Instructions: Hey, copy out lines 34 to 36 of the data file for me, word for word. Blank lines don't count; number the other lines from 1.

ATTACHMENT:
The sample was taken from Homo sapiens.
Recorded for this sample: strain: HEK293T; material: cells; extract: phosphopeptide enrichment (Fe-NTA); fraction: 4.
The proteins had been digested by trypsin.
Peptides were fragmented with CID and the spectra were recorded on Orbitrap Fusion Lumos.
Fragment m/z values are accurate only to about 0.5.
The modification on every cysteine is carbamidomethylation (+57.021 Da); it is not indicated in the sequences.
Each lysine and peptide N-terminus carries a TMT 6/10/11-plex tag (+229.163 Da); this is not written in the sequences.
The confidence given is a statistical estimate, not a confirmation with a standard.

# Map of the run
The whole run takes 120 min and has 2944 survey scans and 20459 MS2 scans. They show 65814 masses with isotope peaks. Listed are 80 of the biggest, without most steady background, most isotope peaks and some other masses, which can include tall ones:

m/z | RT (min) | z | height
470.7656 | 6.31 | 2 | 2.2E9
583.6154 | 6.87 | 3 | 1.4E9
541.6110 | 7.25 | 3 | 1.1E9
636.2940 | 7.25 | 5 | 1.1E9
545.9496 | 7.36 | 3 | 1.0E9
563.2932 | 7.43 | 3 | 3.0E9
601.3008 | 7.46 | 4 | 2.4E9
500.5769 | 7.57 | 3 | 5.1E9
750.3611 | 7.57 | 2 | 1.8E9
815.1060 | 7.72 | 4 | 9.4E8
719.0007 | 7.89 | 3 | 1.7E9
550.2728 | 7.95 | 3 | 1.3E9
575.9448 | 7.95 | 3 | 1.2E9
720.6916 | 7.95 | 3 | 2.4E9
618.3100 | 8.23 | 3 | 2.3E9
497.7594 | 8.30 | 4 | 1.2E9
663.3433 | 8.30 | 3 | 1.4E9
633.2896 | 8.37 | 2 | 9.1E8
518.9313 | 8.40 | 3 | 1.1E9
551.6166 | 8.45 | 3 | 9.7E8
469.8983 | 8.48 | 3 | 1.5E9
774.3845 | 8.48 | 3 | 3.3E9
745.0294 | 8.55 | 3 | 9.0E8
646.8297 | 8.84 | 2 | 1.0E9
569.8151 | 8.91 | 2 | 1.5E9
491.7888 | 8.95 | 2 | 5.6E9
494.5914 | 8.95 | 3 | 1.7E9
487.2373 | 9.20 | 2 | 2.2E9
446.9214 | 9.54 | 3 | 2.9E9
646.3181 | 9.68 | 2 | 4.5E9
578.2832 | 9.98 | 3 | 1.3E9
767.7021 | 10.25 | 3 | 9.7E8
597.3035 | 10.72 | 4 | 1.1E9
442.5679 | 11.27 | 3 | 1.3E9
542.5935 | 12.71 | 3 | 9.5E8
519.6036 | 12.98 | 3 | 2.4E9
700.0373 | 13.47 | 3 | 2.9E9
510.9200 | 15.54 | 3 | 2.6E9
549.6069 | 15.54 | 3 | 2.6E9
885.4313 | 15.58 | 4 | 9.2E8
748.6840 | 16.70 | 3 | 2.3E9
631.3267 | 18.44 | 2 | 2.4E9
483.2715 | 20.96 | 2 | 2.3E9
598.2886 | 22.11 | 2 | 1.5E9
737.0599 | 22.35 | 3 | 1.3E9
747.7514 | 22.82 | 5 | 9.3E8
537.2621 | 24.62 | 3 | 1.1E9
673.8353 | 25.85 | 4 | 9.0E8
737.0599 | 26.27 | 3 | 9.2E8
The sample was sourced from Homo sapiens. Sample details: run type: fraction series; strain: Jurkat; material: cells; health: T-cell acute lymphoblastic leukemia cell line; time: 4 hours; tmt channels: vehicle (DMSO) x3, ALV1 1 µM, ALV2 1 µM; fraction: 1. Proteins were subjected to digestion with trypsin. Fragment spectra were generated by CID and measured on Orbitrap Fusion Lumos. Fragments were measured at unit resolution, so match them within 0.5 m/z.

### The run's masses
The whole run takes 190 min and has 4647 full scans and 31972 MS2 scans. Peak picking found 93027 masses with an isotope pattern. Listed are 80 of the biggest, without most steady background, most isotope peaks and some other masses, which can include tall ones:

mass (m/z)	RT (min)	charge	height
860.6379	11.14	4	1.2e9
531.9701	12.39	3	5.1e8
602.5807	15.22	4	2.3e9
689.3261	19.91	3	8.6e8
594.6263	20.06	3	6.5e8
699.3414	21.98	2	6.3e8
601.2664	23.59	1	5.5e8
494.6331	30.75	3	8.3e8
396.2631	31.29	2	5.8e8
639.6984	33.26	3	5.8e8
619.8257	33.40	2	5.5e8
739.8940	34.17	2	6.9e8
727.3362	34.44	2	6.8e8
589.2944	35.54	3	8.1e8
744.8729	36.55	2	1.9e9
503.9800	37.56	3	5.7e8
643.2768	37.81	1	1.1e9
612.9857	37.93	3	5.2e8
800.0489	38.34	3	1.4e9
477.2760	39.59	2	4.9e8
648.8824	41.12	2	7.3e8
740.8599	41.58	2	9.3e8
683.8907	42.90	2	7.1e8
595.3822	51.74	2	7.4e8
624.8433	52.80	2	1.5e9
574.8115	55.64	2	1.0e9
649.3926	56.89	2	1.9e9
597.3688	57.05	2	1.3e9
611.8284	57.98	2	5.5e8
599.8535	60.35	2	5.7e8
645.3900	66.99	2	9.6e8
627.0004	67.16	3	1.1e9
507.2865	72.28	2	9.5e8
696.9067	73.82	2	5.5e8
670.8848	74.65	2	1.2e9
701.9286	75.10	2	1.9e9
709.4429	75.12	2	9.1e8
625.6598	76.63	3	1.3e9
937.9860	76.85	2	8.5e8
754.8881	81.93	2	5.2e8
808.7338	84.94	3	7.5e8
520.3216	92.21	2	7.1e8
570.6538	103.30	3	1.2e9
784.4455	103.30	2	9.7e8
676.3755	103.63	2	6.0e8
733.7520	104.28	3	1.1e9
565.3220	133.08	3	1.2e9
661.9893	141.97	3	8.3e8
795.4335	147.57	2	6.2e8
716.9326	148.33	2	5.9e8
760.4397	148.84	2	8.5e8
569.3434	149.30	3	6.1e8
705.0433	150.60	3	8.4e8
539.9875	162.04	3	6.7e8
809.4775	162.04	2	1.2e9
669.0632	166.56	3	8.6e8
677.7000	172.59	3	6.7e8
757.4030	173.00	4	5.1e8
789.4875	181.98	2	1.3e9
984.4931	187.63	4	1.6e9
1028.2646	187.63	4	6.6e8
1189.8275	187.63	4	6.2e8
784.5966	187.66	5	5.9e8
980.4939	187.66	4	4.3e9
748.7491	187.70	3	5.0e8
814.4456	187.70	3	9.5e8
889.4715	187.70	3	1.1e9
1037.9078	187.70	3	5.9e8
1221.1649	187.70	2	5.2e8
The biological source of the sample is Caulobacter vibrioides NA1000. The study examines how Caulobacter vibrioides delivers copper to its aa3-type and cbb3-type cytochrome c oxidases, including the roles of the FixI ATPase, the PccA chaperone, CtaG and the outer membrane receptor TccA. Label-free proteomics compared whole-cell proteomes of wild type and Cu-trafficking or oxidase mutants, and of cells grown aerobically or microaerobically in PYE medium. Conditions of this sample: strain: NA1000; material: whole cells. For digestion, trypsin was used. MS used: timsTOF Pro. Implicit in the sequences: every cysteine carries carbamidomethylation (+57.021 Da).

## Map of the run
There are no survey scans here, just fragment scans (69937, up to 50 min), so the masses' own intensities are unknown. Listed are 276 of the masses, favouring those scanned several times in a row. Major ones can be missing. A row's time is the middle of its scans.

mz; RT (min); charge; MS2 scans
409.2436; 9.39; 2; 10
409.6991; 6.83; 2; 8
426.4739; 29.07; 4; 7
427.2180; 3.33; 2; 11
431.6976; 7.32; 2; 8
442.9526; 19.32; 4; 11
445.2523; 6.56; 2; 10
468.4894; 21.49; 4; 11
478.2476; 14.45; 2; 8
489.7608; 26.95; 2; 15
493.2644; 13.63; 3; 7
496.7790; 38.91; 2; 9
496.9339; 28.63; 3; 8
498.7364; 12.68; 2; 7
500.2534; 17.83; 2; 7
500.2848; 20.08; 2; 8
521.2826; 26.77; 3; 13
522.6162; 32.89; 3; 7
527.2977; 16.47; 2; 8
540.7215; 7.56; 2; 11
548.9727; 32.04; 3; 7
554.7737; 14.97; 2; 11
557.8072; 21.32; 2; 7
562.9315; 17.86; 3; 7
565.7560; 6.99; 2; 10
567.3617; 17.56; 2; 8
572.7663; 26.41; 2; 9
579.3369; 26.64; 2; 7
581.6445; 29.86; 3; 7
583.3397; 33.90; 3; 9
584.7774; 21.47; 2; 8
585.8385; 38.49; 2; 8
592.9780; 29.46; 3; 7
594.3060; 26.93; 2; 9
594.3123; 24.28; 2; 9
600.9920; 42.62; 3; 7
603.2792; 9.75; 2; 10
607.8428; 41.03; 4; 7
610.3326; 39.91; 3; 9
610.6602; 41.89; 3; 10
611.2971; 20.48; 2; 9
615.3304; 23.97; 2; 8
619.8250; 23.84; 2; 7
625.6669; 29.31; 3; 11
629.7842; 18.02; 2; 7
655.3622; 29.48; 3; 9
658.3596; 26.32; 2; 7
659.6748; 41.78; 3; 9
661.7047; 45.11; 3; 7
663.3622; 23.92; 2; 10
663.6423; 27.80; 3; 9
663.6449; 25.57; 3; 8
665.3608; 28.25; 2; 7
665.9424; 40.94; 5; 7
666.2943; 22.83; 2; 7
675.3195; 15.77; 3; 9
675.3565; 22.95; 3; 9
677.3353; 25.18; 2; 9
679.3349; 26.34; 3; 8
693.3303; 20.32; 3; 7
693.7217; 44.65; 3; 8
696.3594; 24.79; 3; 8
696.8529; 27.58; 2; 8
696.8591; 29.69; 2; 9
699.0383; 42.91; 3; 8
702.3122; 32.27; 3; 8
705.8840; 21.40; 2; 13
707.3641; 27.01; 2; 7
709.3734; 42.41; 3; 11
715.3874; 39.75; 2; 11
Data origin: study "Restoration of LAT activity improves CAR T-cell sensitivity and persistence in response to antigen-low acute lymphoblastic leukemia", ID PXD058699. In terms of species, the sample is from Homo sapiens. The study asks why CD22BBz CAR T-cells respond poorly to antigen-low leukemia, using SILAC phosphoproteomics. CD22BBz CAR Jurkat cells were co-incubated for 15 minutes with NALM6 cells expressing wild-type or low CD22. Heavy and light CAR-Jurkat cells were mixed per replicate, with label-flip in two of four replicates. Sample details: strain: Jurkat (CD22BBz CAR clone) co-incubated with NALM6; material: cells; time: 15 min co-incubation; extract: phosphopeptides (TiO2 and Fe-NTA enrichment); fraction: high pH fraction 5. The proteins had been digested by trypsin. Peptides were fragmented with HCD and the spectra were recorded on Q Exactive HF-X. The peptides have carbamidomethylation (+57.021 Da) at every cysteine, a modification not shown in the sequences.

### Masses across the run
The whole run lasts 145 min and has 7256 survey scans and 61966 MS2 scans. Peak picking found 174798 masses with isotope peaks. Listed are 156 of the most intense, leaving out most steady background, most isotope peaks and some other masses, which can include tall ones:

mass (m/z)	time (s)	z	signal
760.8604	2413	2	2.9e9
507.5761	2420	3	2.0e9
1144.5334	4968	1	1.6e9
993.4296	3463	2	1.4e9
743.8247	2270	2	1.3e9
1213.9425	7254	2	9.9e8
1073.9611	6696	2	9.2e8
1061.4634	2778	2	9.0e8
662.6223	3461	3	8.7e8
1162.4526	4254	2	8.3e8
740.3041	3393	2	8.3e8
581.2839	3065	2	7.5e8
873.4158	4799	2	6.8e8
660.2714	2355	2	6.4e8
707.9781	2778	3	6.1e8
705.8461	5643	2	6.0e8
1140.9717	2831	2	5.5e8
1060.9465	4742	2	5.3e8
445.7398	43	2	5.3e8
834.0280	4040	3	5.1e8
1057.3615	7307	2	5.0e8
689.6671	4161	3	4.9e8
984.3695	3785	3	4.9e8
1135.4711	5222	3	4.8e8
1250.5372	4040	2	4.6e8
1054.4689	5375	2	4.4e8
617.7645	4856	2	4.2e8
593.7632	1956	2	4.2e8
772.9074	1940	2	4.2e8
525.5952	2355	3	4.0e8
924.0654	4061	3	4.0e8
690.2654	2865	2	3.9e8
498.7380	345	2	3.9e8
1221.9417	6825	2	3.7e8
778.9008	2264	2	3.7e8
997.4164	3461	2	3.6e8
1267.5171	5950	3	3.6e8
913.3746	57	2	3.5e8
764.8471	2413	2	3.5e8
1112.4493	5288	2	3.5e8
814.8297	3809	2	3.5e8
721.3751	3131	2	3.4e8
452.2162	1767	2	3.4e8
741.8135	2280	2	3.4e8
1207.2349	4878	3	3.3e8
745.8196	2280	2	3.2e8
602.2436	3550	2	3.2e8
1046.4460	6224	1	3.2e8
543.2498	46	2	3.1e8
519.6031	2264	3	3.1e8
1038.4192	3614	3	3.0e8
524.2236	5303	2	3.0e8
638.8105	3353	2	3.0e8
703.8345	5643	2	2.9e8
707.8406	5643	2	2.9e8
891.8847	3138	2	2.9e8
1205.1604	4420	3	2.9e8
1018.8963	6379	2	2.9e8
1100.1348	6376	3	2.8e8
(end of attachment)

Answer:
745.0294 | 8.55 | 3 | 9.0E8
646.8297 | 8.84 | 2 | 1.0E9
569.8151 | 8.91 | 2 | 1.5E9